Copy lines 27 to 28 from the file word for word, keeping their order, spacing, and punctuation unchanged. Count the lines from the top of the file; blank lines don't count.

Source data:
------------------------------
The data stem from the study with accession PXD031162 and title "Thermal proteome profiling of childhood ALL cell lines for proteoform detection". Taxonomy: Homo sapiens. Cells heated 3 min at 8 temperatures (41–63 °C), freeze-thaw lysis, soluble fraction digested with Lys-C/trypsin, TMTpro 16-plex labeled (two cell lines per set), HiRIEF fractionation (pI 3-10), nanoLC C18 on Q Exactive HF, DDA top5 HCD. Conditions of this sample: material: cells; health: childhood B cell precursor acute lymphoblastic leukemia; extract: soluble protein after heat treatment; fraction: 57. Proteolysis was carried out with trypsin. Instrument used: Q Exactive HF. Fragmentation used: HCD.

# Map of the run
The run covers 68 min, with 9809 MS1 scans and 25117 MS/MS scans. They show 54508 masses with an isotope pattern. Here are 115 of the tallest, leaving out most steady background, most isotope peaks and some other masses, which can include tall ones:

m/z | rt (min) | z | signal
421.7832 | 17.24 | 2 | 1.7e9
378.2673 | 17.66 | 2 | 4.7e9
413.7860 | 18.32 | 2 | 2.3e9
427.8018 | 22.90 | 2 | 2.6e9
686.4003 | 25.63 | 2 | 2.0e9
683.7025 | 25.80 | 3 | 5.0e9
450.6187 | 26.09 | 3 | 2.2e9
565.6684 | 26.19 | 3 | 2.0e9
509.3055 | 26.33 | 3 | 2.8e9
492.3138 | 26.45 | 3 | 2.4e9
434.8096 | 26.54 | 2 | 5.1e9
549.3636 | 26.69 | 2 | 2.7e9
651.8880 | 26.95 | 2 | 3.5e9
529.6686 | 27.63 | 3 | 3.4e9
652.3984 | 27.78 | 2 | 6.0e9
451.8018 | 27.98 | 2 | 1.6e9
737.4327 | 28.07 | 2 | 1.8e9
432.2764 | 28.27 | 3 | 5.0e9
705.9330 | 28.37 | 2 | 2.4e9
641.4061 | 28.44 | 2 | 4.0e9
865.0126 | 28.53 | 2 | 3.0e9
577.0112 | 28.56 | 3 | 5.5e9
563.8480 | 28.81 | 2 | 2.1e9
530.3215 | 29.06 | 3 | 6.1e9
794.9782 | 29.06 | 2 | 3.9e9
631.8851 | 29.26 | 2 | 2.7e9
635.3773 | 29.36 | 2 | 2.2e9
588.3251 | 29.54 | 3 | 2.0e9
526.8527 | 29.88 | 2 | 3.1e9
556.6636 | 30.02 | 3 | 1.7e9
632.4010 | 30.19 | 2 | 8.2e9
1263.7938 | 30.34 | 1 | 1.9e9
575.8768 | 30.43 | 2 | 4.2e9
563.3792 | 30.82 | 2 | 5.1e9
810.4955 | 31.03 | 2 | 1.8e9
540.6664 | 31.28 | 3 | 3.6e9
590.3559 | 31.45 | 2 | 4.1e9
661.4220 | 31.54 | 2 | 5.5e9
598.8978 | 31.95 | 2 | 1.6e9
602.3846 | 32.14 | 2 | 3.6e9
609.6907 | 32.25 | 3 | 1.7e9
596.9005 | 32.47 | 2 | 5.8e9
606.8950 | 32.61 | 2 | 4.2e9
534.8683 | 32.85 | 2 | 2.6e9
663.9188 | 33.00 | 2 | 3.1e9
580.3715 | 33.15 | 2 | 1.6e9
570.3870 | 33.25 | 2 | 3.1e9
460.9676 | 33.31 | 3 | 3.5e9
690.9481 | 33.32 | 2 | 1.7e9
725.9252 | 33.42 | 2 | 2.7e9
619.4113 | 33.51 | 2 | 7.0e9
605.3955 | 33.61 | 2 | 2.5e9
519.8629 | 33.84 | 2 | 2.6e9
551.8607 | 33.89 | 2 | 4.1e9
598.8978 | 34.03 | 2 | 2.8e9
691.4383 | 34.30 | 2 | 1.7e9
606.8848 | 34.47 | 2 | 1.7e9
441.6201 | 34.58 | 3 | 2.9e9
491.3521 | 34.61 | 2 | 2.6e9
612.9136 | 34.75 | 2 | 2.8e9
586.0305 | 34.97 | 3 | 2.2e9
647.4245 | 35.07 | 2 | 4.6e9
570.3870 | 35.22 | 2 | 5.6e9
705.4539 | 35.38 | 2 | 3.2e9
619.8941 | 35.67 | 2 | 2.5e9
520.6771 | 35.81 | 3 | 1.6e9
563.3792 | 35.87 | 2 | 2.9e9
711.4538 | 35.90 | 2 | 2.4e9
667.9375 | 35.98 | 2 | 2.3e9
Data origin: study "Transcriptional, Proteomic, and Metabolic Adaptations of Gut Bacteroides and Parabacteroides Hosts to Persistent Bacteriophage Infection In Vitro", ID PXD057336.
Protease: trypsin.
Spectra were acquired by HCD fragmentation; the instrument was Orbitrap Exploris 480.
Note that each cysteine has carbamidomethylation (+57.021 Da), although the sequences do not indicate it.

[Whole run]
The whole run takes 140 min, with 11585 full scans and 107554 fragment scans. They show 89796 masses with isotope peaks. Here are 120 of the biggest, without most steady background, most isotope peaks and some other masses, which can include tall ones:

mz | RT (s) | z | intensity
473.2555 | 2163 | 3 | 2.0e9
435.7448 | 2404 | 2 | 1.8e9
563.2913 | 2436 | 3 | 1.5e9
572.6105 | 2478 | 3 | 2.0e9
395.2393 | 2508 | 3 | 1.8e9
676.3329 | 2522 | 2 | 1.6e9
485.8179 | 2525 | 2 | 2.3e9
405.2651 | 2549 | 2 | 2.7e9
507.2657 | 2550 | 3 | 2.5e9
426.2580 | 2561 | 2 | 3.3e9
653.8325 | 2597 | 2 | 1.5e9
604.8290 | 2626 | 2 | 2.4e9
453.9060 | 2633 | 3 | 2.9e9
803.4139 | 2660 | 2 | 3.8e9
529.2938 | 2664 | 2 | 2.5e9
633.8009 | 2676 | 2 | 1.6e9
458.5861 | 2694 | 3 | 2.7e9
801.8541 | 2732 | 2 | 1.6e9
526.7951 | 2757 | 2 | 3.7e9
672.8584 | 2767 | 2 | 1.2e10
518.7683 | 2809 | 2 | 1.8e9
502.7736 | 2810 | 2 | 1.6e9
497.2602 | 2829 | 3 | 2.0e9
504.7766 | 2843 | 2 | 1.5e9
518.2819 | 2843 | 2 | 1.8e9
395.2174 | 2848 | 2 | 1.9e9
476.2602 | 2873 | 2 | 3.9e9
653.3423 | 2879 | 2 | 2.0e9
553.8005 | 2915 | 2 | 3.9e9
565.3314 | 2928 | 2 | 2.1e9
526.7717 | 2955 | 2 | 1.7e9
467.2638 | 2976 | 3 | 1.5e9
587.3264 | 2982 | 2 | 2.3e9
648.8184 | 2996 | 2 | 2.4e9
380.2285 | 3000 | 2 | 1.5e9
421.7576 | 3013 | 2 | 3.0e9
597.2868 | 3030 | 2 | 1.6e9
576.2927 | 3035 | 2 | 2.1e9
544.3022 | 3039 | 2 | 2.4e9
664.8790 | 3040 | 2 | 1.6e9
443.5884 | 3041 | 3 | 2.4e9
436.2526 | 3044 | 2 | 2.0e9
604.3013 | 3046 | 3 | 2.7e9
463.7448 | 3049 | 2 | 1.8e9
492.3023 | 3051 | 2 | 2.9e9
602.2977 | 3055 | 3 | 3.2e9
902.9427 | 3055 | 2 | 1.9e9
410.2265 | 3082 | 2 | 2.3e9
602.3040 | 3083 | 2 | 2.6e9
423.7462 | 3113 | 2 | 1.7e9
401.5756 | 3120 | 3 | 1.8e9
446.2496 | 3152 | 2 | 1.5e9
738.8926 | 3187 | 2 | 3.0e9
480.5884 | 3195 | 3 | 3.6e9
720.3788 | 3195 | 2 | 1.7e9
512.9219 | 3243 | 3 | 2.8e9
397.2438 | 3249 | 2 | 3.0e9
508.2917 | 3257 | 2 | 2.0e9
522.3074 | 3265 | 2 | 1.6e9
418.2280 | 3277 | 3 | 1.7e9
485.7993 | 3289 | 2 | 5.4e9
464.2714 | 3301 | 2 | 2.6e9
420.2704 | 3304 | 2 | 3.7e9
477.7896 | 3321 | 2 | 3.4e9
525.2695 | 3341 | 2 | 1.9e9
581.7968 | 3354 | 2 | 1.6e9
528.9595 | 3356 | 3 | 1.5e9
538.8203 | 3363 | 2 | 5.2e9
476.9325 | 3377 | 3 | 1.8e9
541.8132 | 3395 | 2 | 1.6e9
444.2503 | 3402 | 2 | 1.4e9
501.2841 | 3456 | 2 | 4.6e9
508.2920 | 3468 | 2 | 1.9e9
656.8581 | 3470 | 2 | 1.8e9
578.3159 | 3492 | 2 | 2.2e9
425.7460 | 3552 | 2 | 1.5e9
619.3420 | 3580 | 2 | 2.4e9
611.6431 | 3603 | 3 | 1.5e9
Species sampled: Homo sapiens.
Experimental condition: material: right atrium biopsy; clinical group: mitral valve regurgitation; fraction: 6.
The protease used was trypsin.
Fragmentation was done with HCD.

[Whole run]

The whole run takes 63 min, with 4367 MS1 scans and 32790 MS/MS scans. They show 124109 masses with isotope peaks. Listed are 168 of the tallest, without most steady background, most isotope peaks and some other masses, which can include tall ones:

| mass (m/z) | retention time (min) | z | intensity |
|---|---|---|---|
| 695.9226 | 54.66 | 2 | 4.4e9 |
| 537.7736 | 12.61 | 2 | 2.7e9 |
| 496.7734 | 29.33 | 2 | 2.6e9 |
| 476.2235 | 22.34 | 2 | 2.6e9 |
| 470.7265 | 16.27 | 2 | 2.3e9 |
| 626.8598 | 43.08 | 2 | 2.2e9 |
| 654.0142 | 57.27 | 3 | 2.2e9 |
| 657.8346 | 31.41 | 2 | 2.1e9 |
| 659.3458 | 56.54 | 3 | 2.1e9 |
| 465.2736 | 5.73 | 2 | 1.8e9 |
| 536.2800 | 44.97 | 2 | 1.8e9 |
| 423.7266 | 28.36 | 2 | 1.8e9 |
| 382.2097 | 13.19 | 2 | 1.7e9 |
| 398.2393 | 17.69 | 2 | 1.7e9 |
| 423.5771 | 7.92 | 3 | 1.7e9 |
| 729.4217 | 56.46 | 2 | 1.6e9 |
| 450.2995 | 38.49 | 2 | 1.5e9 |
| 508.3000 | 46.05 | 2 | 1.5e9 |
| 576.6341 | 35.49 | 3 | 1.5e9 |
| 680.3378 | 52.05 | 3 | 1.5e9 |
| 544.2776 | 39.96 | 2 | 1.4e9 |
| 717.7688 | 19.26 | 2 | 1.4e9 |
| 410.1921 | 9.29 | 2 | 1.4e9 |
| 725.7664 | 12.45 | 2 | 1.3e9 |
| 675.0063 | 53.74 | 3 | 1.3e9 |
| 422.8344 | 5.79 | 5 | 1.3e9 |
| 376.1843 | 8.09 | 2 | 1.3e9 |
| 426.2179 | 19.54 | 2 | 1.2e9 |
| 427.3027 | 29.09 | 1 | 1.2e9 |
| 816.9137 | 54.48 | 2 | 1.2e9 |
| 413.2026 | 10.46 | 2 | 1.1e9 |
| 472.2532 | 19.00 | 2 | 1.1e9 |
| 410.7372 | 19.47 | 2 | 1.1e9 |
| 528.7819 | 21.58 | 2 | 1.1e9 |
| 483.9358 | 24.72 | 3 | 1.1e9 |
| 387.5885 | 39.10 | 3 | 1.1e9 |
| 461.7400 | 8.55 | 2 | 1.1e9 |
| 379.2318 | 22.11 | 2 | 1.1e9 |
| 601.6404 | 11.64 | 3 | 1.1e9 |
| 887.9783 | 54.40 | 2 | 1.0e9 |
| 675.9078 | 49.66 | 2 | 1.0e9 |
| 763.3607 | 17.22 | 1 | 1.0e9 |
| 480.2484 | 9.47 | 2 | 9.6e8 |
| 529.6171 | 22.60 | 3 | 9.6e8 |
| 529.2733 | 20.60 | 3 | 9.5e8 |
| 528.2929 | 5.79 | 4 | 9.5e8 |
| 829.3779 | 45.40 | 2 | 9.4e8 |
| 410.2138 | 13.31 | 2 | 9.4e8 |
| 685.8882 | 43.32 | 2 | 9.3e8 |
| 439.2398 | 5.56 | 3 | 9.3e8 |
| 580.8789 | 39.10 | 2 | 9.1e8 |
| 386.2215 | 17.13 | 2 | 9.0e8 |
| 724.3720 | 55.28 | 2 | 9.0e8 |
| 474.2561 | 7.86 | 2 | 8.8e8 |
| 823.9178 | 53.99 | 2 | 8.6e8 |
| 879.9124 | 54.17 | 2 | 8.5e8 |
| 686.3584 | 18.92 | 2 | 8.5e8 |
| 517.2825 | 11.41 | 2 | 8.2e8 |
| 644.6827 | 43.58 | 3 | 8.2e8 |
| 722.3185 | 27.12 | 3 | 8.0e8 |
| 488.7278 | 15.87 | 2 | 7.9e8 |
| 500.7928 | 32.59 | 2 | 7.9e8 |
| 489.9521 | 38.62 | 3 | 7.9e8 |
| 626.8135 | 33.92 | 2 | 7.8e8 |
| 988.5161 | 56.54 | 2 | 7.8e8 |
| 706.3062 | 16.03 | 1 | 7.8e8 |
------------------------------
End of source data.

563.8480 | 28.81 | 2 | 2.1e9
530.3215 | 29.06 | 3 | 6.1e9